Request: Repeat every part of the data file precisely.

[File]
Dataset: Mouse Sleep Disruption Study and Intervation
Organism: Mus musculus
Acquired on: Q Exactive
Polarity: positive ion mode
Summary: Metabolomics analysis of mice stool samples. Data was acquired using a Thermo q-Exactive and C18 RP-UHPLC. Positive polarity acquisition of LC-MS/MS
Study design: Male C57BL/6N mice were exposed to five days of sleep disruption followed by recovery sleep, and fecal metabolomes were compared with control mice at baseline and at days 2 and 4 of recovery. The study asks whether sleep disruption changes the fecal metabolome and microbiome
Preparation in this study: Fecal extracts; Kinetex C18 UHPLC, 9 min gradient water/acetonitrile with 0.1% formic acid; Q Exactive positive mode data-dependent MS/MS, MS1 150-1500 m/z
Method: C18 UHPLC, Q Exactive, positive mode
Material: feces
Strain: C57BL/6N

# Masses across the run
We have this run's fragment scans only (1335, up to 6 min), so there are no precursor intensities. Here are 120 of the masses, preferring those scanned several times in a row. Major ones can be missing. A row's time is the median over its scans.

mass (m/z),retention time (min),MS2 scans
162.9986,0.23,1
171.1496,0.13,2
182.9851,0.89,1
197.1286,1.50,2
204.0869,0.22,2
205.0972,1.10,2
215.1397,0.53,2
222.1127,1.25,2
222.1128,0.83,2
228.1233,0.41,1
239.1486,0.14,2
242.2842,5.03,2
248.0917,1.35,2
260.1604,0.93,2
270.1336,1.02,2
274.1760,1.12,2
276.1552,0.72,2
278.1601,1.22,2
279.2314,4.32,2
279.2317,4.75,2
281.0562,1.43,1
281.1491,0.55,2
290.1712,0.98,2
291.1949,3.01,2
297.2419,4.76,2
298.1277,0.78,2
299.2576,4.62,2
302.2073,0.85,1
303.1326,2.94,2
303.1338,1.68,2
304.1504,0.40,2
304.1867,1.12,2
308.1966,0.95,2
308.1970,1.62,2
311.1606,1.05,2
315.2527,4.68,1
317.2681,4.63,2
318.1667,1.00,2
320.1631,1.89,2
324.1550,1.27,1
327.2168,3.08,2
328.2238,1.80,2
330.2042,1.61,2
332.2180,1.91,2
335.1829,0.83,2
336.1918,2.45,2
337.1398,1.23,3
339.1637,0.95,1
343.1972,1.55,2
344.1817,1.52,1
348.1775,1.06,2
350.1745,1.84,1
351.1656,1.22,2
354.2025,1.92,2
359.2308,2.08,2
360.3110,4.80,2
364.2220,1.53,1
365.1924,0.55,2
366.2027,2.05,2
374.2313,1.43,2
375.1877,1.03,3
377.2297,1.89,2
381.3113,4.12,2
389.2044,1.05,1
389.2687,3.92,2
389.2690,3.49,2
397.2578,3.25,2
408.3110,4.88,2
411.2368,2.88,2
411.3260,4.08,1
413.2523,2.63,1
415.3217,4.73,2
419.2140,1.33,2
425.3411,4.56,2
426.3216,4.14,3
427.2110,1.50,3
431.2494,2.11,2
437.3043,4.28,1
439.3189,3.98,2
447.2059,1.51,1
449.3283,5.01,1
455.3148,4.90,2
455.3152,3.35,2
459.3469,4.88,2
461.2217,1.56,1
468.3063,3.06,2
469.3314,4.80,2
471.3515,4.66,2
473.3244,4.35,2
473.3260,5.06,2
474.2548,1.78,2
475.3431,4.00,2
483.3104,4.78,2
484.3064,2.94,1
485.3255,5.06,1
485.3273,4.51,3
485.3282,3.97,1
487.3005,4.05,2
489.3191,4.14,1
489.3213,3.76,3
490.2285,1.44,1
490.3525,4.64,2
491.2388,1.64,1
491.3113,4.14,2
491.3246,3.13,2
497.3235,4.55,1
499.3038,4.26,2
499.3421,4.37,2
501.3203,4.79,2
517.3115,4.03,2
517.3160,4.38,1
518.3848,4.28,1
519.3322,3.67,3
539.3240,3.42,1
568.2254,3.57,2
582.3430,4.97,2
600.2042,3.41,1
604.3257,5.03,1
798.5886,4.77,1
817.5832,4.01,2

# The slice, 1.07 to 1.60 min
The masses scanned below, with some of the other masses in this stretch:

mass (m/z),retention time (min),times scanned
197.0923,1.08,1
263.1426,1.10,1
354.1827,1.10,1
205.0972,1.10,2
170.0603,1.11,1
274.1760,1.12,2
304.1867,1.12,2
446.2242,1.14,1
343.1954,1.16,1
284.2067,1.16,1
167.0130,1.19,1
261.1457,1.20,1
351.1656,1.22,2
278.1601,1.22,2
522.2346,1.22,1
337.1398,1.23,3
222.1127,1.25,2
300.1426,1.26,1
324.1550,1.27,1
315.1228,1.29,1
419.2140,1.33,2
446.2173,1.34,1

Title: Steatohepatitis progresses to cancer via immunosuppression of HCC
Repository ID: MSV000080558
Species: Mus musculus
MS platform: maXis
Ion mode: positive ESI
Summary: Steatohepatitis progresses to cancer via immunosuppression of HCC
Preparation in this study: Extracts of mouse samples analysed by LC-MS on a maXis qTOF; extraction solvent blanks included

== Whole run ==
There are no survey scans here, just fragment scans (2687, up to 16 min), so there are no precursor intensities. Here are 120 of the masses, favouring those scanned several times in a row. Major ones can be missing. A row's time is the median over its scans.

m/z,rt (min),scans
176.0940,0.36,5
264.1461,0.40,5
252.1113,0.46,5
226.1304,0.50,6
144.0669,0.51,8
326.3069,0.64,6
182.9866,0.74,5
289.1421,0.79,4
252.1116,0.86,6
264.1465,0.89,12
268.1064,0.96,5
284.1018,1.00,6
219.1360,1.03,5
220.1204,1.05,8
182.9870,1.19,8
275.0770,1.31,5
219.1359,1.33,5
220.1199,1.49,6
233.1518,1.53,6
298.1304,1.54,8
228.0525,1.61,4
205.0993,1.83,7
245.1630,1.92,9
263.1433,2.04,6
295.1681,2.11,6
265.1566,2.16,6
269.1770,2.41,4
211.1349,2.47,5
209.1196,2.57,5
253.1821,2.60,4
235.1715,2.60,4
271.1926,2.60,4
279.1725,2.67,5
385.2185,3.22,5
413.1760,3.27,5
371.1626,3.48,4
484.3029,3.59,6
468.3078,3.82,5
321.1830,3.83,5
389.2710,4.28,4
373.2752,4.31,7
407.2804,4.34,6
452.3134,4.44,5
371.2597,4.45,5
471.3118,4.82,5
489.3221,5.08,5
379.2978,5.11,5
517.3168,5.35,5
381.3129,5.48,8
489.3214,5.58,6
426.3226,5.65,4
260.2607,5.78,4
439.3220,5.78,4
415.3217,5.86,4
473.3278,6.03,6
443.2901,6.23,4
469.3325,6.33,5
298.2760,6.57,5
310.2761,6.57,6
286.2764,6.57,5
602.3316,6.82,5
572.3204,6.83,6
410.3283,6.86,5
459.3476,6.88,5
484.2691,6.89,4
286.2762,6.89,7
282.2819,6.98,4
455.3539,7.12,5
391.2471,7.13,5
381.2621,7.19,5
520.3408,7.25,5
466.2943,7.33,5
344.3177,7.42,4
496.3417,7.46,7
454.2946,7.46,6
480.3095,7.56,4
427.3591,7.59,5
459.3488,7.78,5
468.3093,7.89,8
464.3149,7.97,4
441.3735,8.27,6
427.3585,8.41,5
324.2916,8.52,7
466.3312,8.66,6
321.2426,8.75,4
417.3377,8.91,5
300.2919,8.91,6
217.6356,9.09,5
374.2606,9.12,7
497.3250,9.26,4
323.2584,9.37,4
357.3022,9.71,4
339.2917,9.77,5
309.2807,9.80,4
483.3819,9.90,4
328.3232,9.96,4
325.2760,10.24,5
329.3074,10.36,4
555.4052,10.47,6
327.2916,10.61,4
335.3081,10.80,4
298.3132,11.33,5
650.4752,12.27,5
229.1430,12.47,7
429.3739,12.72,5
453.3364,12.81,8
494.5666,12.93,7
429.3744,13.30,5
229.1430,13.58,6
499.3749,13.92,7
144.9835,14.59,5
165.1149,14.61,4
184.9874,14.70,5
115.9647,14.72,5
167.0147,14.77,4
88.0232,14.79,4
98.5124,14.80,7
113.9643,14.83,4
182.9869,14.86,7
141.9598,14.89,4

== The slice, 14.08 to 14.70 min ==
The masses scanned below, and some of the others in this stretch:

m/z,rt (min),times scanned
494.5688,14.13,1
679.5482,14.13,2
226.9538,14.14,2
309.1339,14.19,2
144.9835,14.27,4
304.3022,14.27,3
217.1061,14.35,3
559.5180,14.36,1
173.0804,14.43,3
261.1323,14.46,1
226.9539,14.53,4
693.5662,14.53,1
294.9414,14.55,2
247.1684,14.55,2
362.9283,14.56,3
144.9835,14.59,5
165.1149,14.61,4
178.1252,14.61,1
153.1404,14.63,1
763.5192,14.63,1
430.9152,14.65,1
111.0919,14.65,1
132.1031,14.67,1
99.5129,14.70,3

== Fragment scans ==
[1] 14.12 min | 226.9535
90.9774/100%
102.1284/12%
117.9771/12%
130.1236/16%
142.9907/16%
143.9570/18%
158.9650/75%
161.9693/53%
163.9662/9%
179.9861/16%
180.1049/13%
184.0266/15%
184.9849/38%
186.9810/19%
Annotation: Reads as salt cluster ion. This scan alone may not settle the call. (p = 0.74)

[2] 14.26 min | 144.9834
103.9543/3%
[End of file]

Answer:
Dataset: Mouse Sleep Disruption Study and Intervation
Organism: Mus musculus
Acquired on: Q Exactive
Polarity: positive ion mode
Summary: Metabolomics analysis of mice stool samples. Data was acquired using a Thermo q-Exactive and C18 RP-UHPLC. Positive polarity acquisition of LC-MS/MS
Study design: Male C57BL/6N mice were exposed to five days of sleep disruption followed by recovery sleep, and fecal metabolomes were compared with control mice at baseline and at days 2 and 4 of recovery. The study asks whether sleep disruption changes the fecal metabolome and microbiome
Preparation in this study: Fecal extracts; Kinetex C18 UHPLC, 9 min gradient water/acetonitrile with 0.1% formic acid; Q Exactive positive mode data-dependent MS/MS, MS1 150-1500 m/z
Method: C18 UHPLC, Q Exactive, positive mode
Material: feces
Strain: C57BL/6N

# Masses across the run
We have this run's fragment scans only (1335, up to 6 min), so there are no precursor intensities. Here are 120 of the masses, preferring those scanned several times in a row. Major ones can be missing. A row's time is the median over its scans.

mass (m/z),retention time (min),MS2 scans
162.9986,0.23,1
171.1496,0.13,2
182.9851,0.89,1
197.1286,1.50,2
204.0869,0.22,2
205.0972,1.10,2
215.1397,0.53,2
222.1127,1.25,2
222.1128,0.83,2
228.1233,0.41,1
239.1486,0.14,2
242.2842,5.03,2
248.0917,1.35,2
260.1604,0.93,2
270.1336,1.02,2
274.1760,1.12,2
276.1552,0.72,2
278.1601,1.22,2
279.2314,4.32,2
279.2317,4.75,2
281.0562,1.43,1
281.1491,0.55,2
290.1712,0.98,2
291.1949,3.01,2
297.2419,4.76,2
298.1277,0.78,2
299.2576,4.62,2
302.2073,0.85,1
303.1326,2.94,2
303.1338,1.68,2
304.1504,0.40,2
304.1867,1.12,2
308.1966,0.95,2
308.1970,1.62,2
311.1606,1.05,2
315.2527,4.68,1
317.2681,4.63,2
318.1667,1.00,2
320.1631,1.89,2
324.1550,1.27,1
327.2168,3.08,2
328.2238,1.80,2
330.2042,1.61,2
332.2180,1.91,2
335.1829,0.83,2
336.1918,2.45,2
337.1398,1.23,3
339.1637,0.95,1
343.1972,1.55,2
344.1817,1.52,1
348.1775,1.06,2
350.1745,1.84,1
351.1656,1.22,2
354.2025,1.92,2
359.2308,2.08,2
360.3110,4.80,2
364.2220,1.53,1
365.1924,0.55,2
366.2027,2.05,2
374.2313,1.43,2
375.1877,1.03,3
377.2297,1.89,2
381.3113,4.12,2
389.2044,1.05,1
389.2687,3.92,2
389.2690,3.49,2
397.2578,3.25,2
408.3110,4.88,2
411.2368,2.88,2
411.3260,4.08,1
413.2523,2.63,1
415.3217,4.73,2
419.2140,1.33,2
425.3411,4.56,2
426.3216,4.14,3
427.2110,1.50,3
431.2494,2.11,2
437.3043,4.28,1
439.3189,3.98,2
447.2059,1.51,1
449.3283,5.01,1
455.3148,4.90,2
455.3152,3.35,2
459.3469,4.88,2
461.2217,1.56,1
468.3063,3.06,2
469.3314,4.80,2
471.3515,4.66,2
473.3244,4.35,2
473.3260,5.06,2
474.2548,1.78,2
475.3431,4.00,2
483.3104,4.78,2
484.3064,2.94,1
485.3255,5.06,1
485.3273,4.51,3
485.3282,3.97,1
487.3005,4.05,2
489.3191,4.14,1
489.3213,3.76,3
490.2285,1.44,1
490.3525,4.64,2
491.2388,1.64,1
491.3113,4.14,2
491.3246,3.13,2
497.3235,4.55,1
499.3038,4.26,2
499.3421,4.37,2
501.3203,4.79,2
517.3115,4.03,2
517.3160,4.38,1
518.3848,4.28,1
519.3322,3.67,3
539.3240,3.42,1
568.2254,3.57,2
582.3430,4.97,2
600.2042,3.41,1
604.3257,5.03,1
798.5886,4.77,1
817.5832,4.01,2

# The slice, 1.07 to 1.60 min
The masses scanned below, with some of the other masses in this stretch:

mass (m/z),retention time (min),times scanned
197.0923,1.08,1
263.1426,1.10,1
354.1827,1.10,1
205.0972,1.10,2
170.0603,1.11,1
274.1760,1.12,2
304.1867,1.12,2
446.2242,1.14,1
343.1954,1.16,1
284.2067,1.16,1
167.0130,1.19,1
261.1457,1.20,1
351.1656,1.22,2
278.1601,1.22,2
522.2346,1.22,1
337.1398,1.23,3
222.1127,1.25,2
300.1426,1.26,1
324.1550,1.27,1
315.1228,1.29,1
419.2140,1.33,2
446.2173,1.34,1

Title: Steatohepatitis progresses to cancer via immunosuppression of HCC
Repository ID: MSV000080558
Species: Mus musculus
MS platform: maXis
Ion mode: positive ESI
Summary: Steatohepatitis progresses to cancer via immunosuppression of HCC
Preparation in this study: Extracts of mouse samples analysed by LC-MS on a maXis qTOF; extraction solvent blanks included

== Whole run ==
There are no survey scans here, just fragment scans (2687, up to 16 min), so there are no precursor intensities. Here are 120 of the masses, favouring those scanned several times in a row. Major ones can be missing. A row's time is the median over its scans.

m/z,rt (min),scans
176.0940,0.36,5
264.1461,0.40,5
252.1113,0.46,5
226.1304,0.50,6
144.0669,0.51,8
326.3069,0.64,6
182.9866,0.74,5
289.1421,0.79,4
252.1116,0.86,6
264.1465,0.89,12
268.1064,0.96,5
284.1018,1.00,6
219.1360,1.03,5
220.1204,1.05,8
182.9870,1.19,8
275.0770,1.31,5
219.1359,1.33,5
220.1199,1.49,6
233.1518,1.53,6
298.1304,1.54,8
228.0525,1.61,4
205.0993,1.83,7
245.1630,1.92,9
263.1433,2.04,6
295.1681,2.11,6
265.1566,2.16,6
269.1770,2.41,4
211.1349,2.47,5
209.1196,2.57,5
253.1821,2.60,4
235.1715,2.60,4
271.1926,2.60,4
279.1725,2.67,5
385.2185,3.22,5
413.1760,3.27,5
371.1626,3.48,4
484.3029,3.59,6
468.3078,3.82,5
321.1830,3.83,5
389.2710,4.28,4
373.2752,4.31,7
407.2804,4.34,6
452.3134,4.44,5
371.2597,4.45,5
471.3118,4.82,5
489.3221,5.08,5
379.2978,5.11,5
517.3168,5.35,5
381.3129,5.48,8
489.3214,5.58,6
426.3226,5.65,4
260.2607,5.78,4
439.3220,5.78,4
415.3217,5.86,4
473.3278,6.03,6
443.2901,6.23,4
469.3325,6.33,5
298.2760,6.57,5
310.2761,6.57,6
286.2764,6.57,5
602.3316,6.82,5
572.3204,6.83,6
410.3283,6.86,5
459.3476,6.88,5
484.2691,6.89,4
286.2762,6.89,7
282.2819,6.98,4
455.3539,7.12,5
391.2471,7.13,5
381.2621,7.19,5
520.3408,7.25,5
466.2943,7.33,5
344.3177,7.42,4
496.3417,7.46,7
454.2946,7.46,6
480.3095,7.56,4
427.3591,7.59,5
459.3488,7.78,5
468.3093,7.89,8
464.3149,7.97,4
441.3735,8.27,6
427.3585,8.41,5
324.2916,8.52,7
466.3312,8.66,6
321.2426,8.75,4
417.3377,8.91,5
300.2919,8.91,6
217.6356,9.09,5
374.2606,9.12,7
497.3250,9.26,4
323.2584,9.37,4
357.3022,9.71,4
339.2917,9.77,5
309.2807,9.80,4
483.3819,9.90,4
328.3232,9.96,4
325.2760,10.24,5
329.3074,10.36,4
555.4052,10.47,6
327.2916,10.61,4
335.3081,10.80,4
298.3132,11.33,5
650.4752,12.27,5
229.1430,12.47,7
429.3739,12.72,5
453.3364,12.81,8
494.5666,12.93,7
429.3744,13.30,5
229.1430,13.58,6
499.3749,13.92,7
144.9835,14.59,5
165.1149,14.61,4
184.9874,14.70,5
115.9647,14.72,5
167.0147,14.77,4
88.0232,14.79,4
98.5124,14.80,7
113.9643,14.83,4
182.9869,14.86,7
141.9598,14.89,4

== The slice, 14.08 to 14.70 min ==
The masses scanned below, and some of the others in this stretch:

m/z,rt (min),times scanned
494.5688,14.13,1
679.5482,14.13,2
226.9538,14.14,2
309.1339,14.19,2
144.9835,14.27,4
304.3022,14.27,3
217.1061,14.35,3
559.5180,14.36,1
173.0804,14.43,3
261.1323,14.46,1
226.9539,14.53,4
693.5662,14.53,1
294.9414,14.55,2
247.1684,14.55,2
362.9283,14.56,3
144.9835,14.59,5
165.1149,14.61,4
178.1252,14.61,1
153.1404,14.63,1
763.5192,14.63,1
430.9152,14.65,1
111.0919,14.65,1
132.1031,14.67,1
99.5129,14.70,3

== Fragment scans ==
[1] 14.12 min | 226.9535
90.9774/100%
102.1284/12%
117.9771/12%
130.1236/16%
142.9907/16%
143.9570/18%
158.9650/75%
161.9693/53%
163.9662/9%
179.9861/16%
180.1049/13%
184.0266/15%
184.9849/38%
186.9810/19%
Annotation: Reads as salt cluster ion. This scan alone may not settle the call. (p = 0.74)

[2] 14.26 min | 144.9834
103.9543/3%